Machine Learning Applications for Mass Spectrometry-Based Metabolomics

On 11 June, 2020

The metabolome of an organism depends on environmental factors and intracellular regulation and provides information about the physiological conditions. Metabolomics helps to understand disease progression in clinical settings or estimate metabolite overproduction for metabolic engineering. The most popular analytical metabolomics platform is mass spectrometry (MS). However, MS metabolome data analysis is complicated, since metabolites interact nonlinearly, and the data structures themselves are complex. Machine learning methods have become immensely popular for statistical analysis due to the inherent nonlinear data representation and the ability to process large and heterogeneous data rapidly. In this review, we address recent developments in using machine learning for processing MS spectra and show how machine learning generates new biological insights. In particular, supervised machine learning has great potential in metabolomics research because of the ability to supply quantitative predictions. We review here commonly used tools, such as random forest, support vector machines, artificial neural networks, and genetic algorithms. During processing steps, the supervised machine learning methods help peak picking, normalization, and missing data imputation. For knowledge-driven analysis, machine learning contributes to biomarker detection, classification and regression, biochemical pathway identification, and carbon flux determination. Of important relevance is the combination of different omics data to identify the contributions of the various regulatory levels. Our overview of the recent publications also highlights that data quality determines analysis quality, but also adds to the challenge of choosing the right model for the data. Machine learning methods applied to MS-based metabolomics ease data analysis and can support clinical decisions, guide metabolic engineering, and stimulate fundamental biological discoveries.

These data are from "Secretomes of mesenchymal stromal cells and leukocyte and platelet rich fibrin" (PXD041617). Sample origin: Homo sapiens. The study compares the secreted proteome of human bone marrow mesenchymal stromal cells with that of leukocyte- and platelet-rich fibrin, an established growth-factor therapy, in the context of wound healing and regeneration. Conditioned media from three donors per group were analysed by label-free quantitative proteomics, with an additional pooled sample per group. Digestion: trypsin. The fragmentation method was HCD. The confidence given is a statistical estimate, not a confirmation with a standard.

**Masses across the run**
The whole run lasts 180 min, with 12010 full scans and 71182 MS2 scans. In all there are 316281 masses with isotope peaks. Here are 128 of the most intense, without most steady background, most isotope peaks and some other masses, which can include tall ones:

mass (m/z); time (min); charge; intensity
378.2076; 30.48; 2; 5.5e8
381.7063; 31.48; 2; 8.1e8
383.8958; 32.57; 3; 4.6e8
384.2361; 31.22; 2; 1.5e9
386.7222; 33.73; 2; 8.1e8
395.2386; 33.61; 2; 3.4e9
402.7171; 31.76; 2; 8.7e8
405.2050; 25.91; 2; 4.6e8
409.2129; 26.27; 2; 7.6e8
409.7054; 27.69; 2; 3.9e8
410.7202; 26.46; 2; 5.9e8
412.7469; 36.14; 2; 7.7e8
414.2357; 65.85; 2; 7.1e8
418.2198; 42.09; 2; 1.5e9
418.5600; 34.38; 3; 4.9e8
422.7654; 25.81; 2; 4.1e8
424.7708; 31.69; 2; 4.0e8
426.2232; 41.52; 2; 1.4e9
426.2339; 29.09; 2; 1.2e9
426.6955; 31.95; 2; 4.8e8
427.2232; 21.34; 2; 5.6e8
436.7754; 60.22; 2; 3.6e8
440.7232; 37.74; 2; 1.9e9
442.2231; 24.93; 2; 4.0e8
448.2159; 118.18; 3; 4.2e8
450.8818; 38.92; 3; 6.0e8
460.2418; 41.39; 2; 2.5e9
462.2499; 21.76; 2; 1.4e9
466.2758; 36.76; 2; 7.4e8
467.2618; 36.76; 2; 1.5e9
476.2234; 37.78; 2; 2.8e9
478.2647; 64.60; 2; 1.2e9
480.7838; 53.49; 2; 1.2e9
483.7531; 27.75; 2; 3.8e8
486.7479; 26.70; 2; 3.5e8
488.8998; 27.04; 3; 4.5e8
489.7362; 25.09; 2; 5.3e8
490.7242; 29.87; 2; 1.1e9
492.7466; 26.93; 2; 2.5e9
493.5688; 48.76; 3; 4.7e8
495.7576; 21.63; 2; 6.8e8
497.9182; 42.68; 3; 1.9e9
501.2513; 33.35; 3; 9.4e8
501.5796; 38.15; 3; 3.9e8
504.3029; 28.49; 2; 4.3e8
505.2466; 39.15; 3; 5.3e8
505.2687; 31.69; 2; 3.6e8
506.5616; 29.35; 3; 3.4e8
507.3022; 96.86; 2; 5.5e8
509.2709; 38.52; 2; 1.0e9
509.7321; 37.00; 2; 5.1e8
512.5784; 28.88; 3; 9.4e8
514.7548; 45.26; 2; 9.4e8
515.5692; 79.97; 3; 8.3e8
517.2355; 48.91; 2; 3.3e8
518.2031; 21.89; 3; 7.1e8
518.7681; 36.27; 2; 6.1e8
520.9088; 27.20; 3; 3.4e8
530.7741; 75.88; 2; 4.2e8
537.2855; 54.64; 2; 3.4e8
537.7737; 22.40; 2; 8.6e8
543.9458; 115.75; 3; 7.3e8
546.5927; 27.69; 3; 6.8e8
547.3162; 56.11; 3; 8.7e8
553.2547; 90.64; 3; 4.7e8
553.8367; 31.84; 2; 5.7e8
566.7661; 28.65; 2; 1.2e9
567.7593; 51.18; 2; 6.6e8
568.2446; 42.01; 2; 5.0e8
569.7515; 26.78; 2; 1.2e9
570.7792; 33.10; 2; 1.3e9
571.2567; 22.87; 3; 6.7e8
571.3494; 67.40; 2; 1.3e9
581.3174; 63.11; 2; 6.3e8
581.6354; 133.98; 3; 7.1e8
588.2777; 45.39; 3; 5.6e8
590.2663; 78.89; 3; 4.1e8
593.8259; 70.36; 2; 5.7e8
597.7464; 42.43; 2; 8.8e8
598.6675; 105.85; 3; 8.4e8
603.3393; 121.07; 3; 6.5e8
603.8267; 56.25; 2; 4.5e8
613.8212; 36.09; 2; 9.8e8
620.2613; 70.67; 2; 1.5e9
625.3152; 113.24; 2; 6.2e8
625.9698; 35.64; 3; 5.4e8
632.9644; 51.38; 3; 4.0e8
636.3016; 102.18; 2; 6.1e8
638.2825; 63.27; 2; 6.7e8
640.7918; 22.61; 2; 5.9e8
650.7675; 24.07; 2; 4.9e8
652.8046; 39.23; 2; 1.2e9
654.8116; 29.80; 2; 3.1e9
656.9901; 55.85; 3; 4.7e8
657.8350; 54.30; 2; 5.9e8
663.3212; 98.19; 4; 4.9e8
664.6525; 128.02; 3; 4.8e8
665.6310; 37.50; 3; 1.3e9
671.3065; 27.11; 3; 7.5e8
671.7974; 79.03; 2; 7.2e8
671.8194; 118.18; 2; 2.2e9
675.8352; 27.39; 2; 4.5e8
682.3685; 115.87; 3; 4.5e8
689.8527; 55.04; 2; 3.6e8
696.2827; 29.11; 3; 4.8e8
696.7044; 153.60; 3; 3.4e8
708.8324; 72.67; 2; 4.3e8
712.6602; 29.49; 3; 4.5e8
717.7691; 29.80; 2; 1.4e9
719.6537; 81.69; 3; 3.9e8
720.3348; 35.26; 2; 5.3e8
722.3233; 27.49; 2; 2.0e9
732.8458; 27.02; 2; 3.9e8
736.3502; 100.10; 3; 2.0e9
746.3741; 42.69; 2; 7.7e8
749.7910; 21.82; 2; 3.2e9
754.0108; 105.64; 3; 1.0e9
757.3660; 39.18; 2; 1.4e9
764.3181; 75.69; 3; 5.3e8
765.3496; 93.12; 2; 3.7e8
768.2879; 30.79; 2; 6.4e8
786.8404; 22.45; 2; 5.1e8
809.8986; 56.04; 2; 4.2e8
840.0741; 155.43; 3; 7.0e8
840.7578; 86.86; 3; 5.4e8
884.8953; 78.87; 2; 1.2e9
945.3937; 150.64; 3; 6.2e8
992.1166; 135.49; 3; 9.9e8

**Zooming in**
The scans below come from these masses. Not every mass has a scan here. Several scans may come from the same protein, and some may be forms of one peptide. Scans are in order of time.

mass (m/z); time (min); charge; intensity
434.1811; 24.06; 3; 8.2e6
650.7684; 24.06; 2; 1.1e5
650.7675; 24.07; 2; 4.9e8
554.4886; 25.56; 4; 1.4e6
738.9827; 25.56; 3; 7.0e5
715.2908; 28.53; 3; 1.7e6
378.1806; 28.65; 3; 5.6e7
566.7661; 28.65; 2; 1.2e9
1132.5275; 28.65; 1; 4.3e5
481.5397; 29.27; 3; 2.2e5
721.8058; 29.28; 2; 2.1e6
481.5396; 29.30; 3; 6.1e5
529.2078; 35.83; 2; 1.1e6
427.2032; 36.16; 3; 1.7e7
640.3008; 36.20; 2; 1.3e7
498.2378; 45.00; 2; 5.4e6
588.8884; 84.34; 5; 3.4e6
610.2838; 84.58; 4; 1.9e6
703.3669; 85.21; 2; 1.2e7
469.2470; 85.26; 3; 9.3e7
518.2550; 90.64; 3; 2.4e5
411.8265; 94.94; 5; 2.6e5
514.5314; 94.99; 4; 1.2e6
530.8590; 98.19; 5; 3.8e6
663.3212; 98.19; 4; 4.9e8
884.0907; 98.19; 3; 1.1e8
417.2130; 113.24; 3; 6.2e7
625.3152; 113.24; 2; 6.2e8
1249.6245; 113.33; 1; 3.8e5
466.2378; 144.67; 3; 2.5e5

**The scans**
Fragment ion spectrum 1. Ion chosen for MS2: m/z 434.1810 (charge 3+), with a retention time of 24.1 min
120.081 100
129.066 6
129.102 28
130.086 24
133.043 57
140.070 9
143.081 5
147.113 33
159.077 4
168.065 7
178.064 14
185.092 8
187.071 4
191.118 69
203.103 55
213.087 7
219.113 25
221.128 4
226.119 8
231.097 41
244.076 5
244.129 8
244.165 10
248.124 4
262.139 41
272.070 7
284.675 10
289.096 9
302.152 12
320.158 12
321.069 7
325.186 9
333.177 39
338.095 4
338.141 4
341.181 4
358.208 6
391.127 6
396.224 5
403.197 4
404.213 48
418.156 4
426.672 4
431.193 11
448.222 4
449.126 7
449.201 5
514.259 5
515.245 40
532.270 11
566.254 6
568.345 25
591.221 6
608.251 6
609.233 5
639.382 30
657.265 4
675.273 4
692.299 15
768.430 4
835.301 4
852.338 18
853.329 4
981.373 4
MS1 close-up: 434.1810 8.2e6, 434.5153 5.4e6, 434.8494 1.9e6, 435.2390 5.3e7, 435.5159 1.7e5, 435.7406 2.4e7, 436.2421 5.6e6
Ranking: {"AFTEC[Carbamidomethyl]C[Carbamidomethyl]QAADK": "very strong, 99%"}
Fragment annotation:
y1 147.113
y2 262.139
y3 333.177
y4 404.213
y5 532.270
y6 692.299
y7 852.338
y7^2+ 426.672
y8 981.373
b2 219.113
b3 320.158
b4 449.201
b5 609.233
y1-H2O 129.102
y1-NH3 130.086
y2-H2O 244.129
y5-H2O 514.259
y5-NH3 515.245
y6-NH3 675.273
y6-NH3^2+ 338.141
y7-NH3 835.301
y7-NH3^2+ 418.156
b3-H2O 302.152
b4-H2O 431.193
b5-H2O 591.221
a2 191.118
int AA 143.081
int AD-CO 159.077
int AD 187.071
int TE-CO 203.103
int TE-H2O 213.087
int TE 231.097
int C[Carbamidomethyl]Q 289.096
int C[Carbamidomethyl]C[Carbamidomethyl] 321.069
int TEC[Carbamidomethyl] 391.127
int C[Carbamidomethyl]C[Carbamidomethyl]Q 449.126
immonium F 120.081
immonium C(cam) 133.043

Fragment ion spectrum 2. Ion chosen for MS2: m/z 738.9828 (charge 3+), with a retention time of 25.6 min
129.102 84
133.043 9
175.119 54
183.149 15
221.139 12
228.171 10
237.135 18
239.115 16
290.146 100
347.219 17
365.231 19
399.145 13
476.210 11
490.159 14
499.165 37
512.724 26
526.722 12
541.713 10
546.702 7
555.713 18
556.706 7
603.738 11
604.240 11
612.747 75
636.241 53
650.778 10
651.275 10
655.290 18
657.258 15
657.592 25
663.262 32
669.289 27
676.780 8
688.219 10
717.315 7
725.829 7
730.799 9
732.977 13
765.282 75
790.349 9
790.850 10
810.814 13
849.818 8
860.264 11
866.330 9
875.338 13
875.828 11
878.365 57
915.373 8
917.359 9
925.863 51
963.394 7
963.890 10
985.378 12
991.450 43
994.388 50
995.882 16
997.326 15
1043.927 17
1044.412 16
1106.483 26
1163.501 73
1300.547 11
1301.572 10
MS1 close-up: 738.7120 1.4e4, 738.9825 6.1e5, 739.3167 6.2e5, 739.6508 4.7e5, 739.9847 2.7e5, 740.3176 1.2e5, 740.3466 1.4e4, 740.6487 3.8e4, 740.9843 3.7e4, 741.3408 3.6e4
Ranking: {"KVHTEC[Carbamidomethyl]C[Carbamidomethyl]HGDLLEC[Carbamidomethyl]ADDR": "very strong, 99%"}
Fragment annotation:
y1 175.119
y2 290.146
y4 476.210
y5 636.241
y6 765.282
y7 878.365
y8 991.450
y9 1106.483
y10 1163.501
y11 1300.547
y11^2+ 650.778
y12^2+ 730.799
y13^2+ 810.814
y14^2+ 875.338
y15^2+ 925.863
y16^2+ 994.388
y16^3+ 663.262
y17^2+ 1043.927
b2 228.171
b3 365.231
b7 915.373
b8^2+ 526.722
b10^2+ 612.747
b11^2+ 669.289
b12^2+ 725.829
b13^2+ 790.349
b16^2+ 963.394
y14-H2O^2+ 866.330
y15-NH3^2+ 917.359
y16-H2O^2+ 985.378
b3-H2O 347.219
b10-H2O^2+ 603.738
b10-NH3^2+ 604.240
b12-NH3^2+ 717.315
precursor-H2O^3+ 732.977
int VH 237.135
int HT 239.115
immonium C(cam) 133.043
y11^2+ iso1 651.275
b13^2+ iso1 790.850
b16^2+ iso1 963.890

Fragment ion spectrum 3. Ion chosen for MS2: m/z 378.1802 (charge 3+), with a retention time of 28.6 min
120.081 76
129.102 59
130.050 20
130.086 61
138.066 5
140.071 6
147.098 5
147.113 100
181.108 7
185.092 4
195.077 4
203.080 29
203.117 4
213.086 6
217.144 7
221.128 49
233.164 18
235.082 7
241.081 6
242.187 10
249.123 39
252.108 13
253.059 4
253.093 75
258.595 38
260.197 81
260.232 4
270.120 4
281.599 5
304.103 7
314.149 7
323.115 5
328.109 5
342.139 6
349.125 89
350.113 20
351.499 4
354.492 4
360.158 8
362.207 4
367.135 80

Original Paper: 

  • [DOI] U. W. Liebal, A. N. T. Phan, M. Sudhakar, K. Raman, and L. M. Blank, “Machine Learning Applications for Mass Spectrometry-Based Metabolomics,” Metabolites, vol. 10, iss. 6, p. 243, 2020.
    [bibtex]
    @article{Liebal2020Machine,
      title = {Machine {{Learning Applications}} for {{Mass Spectrometry}}-{{Based Metabolomics}}},
      author = {Liebal, Ulf W. and Phan, An N. T. and Sudhakar, Malvika and Raman, Karthik and Blank, Lars M.},
      year = {2020},
      month = jun,
      volume = {10},
      pages = {243},
      publisher = {{Multidisciplinary Digital Publishing Institute}},
      doi = {10.3390/metabo10060243},
      abstract = {The metabolome of an organism depends on environmental factors and intracellular regulation and provides information about the physiological conditions. Metabolomics helps to understand disease progression in clinical settings or estimate metabolite overproduction for metabolic engineering. The most popular analytical metabolomics platform is mass spectrometry (MS). However, MS metabolome data analysis is complicated, since metabolites interact nonlinearly, and the data structures themselves are complex. Machine learning methods have become immensely popular for statistical analysis due to the inherent nonlinear data representation and the ability to process large and heterogeneous data rapidly. In this review, we address recent developments in using machine learning for processing MS spectra and show how machine learning generates new biological insights. In particular, supervised machine learning has great potential in metabolomics research because of the ability to supply quantitative predictions. We review here commonly used tools, such as random forest, support vector machines, artificial neural networks, and genetic algorithms. During processing steps, the supervised machine learning methods help peak picking, normalization, and missing data imputation. For knowledge-driven analysis, machine learning contributes to biomarker detection, classification and regression, biochemical pathway identification, and carbon flux determination. Of important relevance is the combination of different omics data to identify the contributions of the various regulatory levels. Our overview of the recent publications also highlights that data quality determines analysis quality, but also adds to the challenge of choosing the right model for the data. Machine learning methods applied to MS-based metabolomics ease data analysis and can support clinical decisions, guide metabolic engineering, and stimulate fundamental biological discoveries.},
      copyright = {http://creativecommons.org/licenses/by/3.0/},
      journal = {Metabolites},
      keywords = {machine learning,metabolic engineering,metabolic flux analysis,MS-based metabolomics,multi-omics,synthetic biology},
      language = {en},
      number = {6}
    }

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